She was nonchalant, of course, being in her 2os 😛

Didn’t fare quite so well in the closed eyes test, though.

I was in my age bracket, which is OK, but I was hoping for better.

I was intrigued by the suggestion that varying one’s shoe-heel height can help in improving balance, but since I tend to live in running shoes, and flip flops at home, and only wear heels to go out and party, realistically, there’s not too much I can do here.

Then there’s yoga.

Ah, now you’re talking…

After a false start a few years ago with a yoga teacher who was so dull he could send anyone to sleep, and who used to sit and slurp tea all through the class, I gave up.

Instead of feeling relaxed and zen at the end of his classes, I used to feel so irritable that I needed to go for a run to calm down.

But the more I run, the more I realise that in order to run well and happily and injury free, there’s a whole lot of other stuff to consider. And balance and stability and flexibility are all very important.

And yoga seems to fit the bill.

So 2 weeks ago, I restarted yoga.

With a different teacher, this time, who seems w-a-y better, who varies the exercises and who doesn’t drink tea during the classes 😛

Just today he made me balance on one leg, telling me it was good for people of my age…sigh…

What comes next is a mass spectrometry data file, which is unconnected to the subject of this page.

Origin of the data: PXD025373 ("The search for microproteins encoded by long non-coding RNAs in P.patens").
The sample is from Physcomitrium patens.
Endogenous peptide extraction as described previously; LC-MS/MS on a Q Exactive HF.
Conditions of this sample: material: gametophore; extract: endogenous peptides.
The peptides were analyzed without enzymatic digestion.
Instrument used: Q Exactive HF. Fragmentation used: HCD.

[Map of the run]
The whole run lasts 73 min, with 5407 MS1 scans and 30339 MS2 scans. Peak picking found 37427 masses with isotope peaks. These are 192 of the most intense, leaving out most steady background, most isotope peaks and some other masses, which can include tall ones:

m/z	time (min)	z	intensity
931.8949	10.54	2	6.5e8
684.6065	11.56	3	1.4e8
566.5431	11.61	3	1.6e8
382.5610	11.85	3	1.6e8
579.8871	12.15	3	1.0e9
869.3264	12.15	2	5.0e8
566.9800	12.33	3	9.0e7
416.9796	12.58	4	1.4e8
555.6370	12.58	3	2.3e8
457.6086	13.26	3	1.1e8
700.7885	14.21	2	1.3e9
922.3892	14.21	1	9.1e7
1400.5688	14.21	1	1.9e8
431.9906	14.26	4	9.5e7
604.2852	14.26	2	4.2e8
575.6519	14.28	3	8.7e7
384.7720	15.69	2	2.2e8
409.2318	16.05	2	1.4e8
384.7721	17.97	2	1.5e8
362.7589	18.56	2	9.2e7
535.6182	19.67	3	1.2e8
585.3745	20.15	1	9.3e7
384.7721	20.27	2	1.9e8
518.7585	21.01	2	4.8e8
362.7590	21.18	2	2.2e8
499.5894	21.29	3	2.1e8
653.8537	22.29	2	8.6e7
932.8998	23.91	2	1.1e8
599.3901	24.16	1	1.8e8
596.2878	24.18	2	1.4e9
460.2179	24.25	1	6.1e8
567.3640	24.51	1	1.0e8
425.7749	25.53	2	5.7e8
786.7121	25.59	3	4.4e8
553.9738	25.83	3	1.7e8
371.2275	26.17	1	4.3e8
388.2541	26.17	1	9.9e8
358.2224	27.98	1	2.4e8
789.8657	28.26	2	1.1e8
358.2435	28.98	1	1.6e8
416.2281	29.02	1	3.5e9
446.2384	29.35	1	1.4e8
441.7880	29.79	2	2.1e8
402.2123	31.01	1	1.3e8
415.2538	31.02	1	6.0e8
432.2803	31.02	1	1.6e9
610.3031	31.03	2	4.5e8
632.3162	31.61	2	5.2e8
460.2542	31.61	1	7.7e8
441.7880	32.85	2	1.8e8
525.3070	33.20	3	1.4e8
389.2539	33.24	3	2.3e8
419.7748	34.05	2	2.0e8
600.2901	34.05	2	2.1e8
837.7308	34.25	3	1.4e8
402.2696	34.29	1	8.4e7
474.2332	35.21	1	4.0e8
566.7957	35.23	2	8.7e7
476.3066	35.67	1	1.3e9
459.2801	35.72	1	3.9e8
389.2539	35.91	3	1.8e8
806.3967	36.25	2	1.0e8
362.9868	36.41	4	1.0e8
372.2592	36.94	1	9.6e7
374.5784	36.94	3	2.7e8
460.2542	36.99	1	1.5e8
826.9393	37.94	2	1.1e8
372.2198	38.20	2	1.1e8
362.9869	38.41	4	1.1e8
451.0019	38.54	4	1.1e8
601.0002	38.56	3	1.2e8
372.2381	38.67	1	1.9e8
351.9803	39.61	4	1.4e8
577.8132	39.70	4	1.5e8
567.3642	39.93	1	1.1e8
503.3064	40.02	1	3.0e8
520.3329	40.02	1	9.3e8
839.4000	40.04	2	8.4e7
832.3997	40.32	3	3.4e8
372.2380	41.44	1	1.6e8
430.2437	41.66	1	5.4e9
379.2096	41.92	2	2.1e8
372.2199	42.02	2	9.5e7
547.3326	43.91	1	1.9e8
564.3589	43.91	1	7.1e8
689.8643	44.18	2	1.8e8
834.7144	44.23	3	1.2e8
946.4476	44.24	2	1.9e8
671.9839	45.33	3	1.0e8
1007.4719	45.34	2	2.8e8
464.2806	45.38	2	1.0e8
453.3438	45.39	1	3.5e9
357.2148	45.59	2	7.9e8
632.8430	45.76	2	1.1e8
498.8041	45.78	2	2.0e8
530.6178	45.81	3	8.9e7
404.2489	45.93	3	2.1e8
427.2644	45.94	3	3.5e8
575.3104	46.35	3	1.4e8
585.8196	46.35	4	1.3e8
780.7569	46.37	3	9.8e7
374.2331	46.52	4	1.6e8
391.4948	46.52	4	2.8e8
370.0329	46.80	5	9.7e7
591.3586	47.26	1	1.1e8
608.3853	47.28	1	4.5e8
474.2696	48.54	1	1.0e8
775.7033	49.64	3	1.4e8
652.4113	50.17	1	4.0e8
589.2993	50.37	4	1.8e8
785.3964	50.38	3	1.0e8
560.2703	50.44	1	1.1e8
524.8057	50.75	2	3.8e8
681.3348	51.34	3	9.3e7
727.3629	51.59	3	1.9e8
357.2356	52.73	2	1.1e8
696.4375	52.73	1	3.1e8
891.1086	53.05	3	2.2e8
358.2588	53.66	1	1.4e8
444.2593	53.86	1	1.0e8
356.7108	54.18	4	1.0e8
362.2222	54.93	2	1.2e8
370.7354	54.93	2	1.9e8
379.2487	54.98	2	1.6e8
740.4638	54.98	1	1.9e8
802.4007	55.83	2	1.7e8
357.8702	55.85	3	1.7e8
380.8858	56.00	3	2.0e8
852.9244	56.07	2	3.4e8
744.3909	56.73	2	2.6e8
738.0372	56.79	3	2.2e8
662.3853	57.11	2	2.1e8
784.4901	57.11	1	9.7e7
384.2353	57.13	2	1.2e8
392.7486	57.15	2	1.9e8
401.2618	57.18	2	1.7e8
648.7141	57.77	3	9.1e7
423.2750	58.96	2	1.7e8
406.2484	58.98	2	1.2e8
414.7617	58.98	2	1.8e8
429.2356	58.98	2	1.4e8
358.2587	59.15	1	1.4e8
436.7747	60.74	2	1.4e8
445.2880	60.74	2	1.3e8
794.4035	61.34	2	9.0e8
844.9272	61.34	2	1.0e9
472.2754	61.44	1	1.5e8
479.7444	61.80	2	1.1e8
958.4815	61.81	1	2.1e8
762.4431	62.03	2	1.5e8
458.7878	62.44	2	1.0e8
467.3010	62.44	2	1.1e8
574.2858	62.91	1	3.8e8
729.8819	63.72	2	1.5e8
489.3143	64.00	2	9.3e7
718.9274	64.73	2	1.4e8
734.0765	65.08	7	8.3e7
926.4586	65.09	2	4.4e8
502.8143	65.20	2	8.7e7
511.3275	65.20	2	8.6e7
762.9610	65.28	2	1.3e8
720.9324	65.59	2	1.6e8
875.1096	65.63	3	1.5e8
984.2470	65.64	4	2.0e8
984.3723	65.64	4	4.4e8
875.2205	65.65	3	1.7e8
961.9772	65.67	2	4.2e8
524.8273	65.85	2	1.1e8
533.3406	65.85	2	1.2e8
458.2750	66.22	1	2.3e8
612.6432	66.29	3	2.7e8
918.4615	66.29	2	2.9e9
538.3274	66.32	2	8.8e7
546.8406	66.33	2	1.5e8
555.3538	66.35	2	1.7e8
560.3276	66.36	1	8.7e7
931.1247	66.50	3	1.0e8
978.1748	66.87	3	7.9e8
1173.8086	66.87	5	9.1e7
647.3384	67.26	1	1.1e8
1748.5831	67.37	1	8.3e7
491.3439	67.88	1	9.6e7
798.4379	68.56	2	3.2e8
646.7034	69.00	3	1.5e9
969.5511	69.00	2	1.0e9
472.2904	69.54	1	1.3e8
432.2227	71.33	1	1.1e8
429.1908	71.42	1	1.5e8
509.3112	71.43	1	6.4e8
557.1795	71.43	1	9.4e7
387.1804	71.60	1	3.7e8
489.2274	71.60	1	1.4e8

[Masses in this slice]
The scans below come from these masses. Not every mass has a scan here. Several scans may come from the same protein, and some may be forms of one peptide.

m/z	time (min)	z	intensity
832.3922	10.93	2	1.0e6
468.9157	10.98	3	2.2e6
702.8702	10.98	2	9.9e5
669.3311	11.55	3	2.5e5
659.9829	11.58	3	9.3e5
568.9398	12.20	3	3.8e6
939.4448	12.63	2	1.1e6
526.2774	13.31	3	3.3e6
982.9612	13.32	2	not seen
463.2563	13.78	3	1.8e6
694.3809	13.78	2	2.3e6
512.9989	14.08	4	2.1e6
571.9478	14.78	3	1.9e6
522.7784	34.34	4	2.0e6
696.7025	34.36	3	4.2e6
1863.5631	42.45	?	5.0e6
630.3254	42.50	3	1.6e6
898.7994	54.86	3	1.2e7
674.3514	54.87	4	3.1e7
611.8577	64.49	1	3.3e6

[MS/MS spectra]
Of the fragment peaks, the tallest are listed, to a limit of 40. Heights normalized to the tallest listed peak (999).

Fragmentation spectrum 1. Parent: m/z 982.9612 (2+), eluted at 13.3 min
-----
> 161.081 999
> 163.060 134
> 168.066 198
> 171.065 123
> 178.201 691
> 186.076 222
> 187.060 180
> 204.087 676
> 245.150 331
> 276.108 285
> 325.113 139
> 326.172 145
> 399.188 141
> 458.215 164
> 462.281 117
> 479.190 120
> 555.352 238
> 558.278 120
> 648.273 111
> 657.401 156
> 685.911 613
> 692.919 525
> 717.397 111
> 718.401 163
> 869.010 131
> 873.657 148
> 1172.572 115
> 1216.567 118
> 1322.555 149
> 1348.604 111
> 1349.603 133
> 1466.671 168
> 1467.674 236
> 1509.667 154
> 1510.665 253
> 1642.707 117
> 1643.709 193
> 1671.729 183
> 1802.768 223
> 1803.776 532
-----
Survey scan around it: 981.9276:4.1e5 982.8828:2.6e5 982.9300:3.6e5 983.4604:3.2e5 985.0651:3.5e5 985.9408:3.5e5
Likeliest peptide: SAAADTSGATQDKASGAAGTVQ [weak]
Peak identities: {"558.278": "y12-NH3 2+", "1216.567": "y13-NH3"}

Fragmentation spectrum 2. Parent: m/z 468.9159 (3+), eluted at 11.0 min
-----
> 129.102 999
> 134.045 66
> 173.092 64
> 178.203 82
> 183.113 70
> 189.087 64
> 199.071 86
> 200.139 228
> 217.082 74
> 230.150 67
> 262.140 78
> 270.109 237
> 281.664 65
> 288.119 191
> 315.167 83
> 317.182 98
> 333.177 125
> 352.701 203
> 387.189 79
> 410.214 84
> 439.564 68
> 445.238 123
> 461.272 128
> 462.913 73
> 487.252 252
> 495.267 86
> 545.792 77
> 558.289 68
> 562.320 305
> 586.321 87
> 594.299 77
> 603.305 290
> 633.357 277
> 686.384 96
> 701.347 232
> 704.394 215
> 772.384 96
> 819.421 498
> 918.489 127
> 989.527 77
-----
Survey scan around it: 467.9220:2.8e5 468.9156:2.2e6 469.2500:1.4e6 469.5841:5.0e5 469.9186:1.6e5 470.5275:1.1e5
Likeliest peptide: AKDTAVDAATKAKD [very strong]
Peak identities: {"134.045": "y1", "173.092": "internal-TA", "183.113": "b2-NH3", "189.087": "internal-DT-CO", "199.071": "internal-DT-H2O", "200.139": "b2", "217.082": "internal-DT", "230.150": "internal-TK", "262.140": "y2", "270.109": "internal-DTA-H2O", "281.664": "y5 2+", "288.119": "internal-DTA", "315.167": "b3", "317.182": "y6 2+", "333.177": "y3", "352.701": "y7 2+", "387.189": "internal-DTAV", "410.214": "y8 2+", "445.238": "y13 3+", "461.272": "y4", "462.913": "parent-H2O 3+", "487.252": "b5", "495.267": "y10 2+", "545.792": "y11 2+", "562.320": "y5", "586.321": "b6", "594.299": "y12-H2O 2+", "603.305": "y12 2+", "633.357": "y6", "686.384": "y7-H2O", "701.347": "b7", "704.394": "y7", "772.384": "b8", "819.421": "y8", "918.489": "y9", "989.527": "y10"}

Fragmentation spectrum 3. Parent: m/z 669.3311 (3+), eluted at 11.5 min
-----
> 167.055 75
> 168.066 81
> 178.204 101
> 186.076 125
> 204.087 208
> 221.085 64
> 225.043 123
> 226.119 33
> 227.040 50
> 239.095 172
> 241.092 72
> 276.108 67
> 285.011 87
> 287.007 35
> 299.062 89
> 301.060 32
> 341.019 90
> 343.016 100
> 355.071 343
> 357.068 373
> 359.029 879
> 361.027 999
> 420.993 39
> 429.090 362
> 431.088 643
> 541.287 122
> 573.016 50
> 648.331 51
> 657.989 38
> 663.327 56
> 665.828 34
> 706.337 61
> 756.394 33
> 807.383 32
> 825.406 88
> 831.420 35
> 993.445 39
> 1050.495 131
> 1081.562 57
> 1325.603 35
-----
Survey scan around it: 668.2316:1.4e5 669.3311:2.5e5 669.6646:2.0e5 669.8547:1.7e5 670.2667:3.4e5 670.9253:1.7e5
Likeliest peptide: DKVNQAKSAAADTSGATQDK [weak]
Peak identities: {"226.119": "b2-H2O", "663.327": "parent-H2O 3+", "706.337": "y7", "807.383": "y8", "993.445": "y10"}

Well, I didn’t fall over, so that’s already a big win.

I didn’t wobble too much, but the second I lost my concentration, it was all over.

One nano-second of inattention, and I started wobbling like a blancmange, and that was that.

Tree pose over.

For it was indeed the Vrksasana or tree pose that I was doing.

Even though I can get by in Hindi, I admit I had no idea what the “vrks” part of the word meant.

It is, apparently. from the Sanskrit word for tree.

This explanation (below) is interesting, and I especially like the idea of visualising sending roots deep into the earth.

I shall definitely try this the next time.

Anyway, the beginning of my quest for better balance has begun.

Whether it’ll make me a faster runner – who knows?

But if it helps shore me up against the inevitable effects of ageing, then I’m all for it.

Here’s a link too a good tutorial, guiding you through vrksasana.

How cool is the ASICS Metarun singlet?

Before I start, a disclaimer.

I am a running influencer for ASICS in Delhi, India where I live.

Having said that, I also need to state for the record that ASICS has put me under NO obligation whatsoever to write about, or review their products.

Not once have I been asked to write or blog about anything by the company. The choice to write or not, to review or not, to Instagram or not is entirely mine.